History of the National Gallery

The National Gallery began as a collection of 36 paintings.
These original paintings where bought by the British government from John Julius Angerstein in 1824. It has been added to by private collectors and been sponsored by private donations.

The resulting collection is smaller than other national galleries in Europe but it has a high concentration of important works across a variety of artistic scopes.

The present building is on the northern side of Trafalgar Square although it’s had two previous locations. The building was originally built in 1838 and has been altered and expanded throughout its history.

Great Britain was a late starter when it came to establishing a national art gallery for its public. It considered buying a collection by Sir Robert Walpole in 1777 but declined to do so. Renewed calls for art were made by James Barry and John Flaxman, who argued that a British school of painting could only work if it had access to the canon of European painting.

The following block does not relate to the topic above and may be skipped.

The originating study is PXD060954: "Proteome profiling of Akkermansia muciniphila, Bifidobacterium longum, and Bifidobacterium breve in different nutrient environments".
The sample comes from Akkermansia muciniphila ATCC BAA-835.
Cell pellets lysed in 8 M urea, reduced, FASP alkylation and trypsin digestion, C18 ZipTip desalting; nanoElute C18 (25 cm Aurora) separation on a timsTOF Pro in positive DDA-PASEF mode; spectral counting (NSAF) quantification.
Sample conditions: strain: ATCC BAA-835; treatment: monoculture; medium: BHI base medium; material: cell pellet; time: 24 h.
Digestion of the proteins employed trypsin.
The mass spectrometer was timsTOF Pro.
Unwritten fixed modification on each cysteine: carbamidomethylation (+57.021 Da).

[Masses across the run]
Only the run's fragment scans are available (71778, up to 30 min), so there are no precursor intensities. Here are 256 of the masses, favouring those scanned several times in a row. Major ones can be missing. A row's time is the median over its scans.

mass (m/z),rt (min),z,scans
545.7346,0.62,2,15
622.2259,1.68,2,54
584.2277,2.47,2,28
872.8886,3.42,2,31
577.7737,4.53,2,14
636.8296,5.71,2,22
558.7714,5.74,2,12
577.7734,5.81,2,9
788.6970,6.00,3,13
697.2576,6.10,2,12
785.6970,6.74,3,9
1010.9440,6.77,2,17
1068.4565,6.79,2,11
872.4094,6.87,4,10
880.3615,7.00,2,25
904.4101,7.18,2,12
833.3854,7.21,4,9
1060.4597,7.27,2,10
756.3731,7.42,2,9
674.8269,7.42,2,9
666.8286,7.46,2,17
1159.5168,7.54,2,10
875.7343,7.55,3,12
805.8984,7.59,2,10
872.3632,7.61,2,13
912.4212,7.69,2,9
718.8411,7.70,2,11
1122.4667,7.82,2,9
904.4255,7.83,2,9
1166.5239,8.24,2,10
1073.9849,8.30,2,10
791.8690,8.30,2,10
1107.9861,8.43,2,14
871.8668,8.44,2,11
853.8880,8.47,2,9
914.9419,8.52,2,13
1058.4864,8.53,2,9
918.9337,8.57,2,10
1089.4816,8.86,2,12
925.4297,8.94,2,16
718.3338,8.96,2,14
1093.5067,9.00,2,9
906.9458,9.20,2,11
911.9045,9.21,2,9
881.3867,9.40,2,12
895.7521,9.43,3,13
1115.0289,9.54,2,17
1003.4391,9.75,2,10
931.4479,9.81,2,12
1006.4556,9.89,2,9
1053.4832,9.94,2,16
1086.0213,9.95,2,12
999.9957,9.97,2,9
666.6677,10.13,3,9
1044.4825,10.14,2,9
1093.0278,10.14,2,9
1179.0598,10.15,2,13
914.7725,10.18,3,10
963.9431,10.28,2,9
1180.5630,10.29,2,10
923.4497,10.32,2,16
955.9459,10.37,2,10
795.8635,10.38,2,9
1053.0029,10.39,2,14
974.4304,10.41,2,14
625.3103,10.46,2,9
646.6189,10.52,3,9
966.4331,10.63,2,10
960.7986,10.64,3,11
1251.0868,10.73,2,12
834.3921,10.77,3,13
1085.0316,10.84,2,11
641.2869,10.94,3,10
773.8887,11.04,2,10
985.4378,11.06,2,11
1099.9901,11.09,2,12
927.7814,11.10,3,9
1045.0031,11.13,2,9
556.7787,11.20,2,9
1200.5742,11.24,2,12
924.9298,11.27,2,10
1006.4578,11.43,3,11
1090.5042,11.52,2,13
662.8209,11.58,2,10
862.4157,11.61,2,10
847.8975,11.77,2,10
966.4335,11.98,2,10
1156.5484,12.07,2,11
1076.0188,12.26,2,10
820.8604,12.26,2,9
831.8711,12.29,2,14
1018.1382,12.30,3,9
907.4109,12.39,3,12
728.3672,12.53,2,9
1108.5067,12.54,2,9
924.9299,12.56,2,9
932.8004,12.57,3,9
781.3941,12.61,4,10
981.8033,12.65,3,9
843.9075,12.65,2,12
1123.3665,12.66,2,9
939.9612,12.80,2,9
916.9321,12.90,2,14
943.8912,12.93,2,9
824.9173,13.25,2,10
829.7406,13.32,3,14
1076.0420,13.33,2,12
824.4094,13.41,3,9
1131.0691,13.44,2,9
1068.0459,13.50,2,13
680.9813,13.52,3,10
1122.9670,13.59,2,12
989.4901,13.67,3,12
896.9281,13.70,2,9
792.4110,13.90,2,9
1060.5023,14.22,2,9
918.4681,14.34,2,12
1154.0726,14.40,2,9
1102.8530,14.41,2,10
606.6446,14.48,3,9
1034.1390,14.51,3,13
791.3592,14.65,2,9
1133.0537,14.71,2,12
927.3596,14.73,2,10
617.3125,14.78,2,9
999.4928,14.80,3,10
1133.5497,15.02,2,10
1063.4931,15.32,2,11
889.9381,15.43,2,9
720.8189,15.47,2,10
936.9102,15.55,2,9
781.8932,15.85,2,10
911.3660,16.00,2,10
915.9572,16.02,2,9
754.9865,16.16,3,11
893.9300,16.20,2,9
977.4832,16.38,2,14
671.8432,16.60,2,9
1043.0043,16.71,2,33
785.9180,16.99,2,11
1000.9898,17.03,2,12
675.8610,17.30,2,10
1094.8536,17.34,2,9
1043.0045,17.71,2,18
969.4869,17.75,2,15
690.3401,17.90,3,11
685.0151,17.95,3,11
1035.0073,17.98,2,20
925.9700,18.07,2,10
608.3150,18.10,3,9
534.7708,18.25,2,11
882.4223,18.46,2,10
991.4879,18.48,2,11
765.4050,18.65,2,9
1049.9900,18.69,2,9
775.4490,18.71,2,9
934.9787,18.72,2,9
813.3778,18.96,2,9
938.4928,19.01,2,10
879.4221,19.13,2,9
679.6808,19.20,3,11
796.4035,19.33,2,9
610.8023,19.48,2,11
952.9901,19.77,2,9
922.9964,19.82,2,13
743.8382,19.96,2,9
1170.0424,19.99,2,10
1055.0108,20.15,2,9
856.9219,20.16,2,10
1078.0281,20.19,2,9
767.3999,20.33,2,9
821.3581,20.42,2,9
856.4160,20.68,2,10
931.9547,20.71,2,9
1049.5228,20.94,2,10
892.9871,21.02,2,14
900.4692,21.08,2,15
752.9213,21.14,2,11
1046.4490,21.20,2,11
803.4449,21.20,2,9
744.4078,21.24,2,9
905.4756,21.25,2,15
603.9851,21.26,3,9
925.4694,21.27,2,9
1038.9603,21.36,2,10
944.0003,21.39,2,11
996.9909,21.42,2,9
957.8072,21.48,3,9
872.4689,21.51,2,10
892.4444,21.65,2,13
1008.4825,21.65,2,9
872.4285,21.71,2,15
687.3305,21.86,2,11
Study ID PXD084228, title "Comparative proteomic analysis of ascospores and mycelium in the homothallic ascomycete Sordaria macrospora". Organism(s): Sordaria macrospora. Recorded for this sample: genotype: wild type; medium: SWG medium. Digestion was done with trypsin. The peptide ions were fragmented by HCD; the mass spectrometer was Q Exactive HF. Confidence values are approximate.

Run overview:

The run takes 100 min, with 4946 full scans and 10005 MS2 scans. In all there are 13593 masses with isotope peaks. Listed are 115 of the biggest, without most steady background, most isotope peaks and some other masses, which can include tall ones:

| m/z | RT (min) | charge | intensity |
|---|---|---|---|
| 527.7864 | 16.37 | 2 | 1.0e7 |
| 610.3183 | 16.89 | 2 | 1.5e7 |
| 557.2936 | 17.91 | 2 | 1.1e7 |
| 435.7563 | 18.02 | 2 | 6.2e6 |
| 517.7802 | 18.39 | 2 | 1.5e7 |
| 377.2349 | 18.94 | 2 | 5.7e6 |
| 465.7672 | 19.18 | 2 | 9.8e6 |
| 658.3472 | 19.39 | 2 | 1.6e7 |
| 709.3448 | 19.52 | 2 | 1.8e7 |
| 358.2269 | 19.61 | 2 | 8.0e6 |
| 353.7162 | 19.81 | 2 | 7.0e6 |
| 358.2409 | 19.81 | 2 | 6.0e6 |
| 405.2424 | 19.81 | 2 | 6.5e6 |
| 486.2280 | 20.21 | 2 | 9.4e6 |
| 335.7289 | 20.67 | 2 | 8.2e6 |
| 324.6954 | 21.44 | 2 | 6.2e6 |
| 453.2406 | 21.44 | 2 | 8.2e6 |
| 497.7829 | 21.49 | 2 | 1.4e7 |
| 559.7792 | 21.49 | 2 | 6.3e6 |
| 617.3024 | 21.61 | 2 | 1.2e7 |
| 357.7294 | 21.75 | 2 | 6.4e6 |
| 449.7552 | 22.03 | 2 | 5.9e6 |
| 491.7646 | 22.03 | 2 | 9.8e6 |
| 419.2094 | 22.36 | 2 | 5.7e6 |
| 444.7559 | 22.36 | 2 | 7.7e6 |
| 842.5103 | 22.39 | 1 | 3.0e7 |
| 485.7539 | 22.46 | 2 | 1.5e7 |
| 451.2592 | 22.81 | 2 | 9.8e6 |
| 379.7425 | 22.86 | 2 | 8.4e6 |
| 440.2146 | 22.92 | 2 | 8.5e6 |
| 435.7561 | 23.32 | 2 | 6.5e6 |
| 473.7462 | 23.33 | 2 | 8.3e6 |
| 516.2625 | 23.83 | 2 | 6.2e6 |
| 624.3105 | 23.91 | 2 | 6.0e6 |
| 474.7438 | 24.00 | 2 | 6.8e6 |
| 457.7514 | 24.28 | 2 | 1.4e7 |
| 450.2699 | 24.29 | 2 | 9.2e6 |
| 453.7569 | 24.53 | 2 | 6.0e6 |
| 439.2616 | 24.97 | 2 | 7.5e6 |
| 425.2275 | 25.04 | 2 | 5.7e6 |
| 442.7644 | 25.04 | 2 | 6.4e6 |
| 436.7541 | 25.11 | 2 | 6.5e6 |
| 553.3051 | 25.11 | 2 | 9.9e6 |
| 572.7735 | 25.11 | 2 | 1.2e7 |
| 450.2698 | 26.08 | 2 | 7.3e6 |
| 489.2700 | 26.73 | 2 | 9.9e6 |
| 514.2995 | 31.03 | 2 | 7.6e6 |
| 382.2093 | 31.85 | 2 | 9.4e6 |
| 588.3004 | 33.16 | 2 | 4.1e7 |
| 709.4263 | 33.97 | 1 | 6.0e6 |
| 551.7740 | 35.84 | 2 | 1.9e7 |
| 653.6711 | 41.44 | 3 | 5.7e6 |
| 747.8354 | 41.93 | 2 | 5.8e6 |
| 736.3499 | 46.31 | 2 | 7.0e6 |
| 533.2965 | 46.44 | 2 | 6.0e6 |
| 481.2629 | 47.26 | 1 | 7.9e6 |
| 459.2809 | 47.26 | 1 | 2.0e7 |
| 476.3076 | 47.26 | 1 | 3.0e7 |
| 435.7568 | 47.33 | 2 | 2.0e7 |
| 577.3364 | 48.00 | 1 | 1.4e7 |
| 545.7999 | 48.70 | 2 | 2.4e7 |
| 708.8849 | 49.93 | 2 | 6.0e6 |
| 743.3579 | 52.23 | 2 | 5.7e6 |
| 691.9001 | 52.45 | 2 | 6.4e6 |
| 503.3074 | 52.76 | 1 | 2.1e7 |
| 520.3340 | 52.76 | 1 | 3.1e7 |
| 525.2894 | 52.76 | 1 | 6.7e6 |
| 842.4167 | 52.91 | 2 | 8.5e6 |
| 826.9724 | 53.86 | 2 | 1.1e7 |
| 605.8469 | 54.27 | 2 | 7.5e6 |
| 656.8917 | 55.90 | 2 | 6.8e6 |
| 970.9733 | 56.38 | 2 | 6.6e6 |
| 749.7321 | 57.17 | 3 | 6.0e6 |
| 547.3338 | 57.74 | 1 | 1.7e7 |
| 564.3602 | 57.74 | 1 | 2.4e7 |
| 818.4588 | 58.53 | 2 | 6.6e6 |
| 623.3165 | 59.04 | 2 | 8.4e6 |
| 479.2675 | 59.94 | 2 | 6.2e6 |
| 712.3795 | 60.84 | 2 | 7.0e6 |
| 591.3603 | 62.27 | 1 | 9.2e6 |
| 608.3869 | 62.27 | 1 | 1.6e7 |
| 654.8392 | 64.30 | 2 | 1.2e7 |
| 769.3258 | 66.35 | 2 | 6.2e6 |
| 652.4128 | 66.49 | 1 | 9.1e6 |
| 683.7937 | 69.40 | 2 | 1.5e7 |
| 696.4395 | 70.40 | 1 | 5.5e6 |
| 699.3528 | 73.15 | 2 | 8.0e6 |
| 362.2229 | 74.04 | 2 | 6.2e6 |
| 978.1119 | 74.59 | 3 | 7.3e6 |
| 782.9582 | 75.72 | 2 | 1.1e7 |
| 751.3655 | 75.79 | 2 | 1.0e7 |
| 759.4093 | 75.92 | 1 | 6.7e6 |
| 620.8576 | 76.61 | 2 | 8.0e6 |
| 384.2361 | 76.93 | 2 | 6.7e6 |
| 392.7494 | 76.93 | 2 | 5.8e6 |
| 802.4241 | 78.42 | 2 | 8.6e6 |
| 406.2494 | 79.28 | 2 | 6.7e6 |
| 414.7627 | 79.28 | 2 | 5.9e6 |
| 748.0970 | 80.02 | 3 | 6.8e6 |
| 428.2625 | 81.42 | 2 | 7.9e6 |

The British Institution attempted to address the situation in 1805 but the quality of works was considered to be low.

Later, in 1811, London was home to a collection intended for a never-realized national gallery of Poland when it was bequeathed in the will of one of the men who had made it.

The reluctant British government came in contact with the works owned by the recently departed John Julius Angerstein and purchased 38 of the art pieces. The National Gallery opened to the public in the spring of 1824, housed in the former townhouse Angerstein lived in.

The paintings were joined by those owned by Sir George Beaumont and those owned by Reverend William Howell Carr. The gallery was later moved to another site on Pall Mall that was equally small and cramped.

In 1832, construction began on a new building in Charing Cross, in an area that was transformed over the 1820s into Trafalgar Square.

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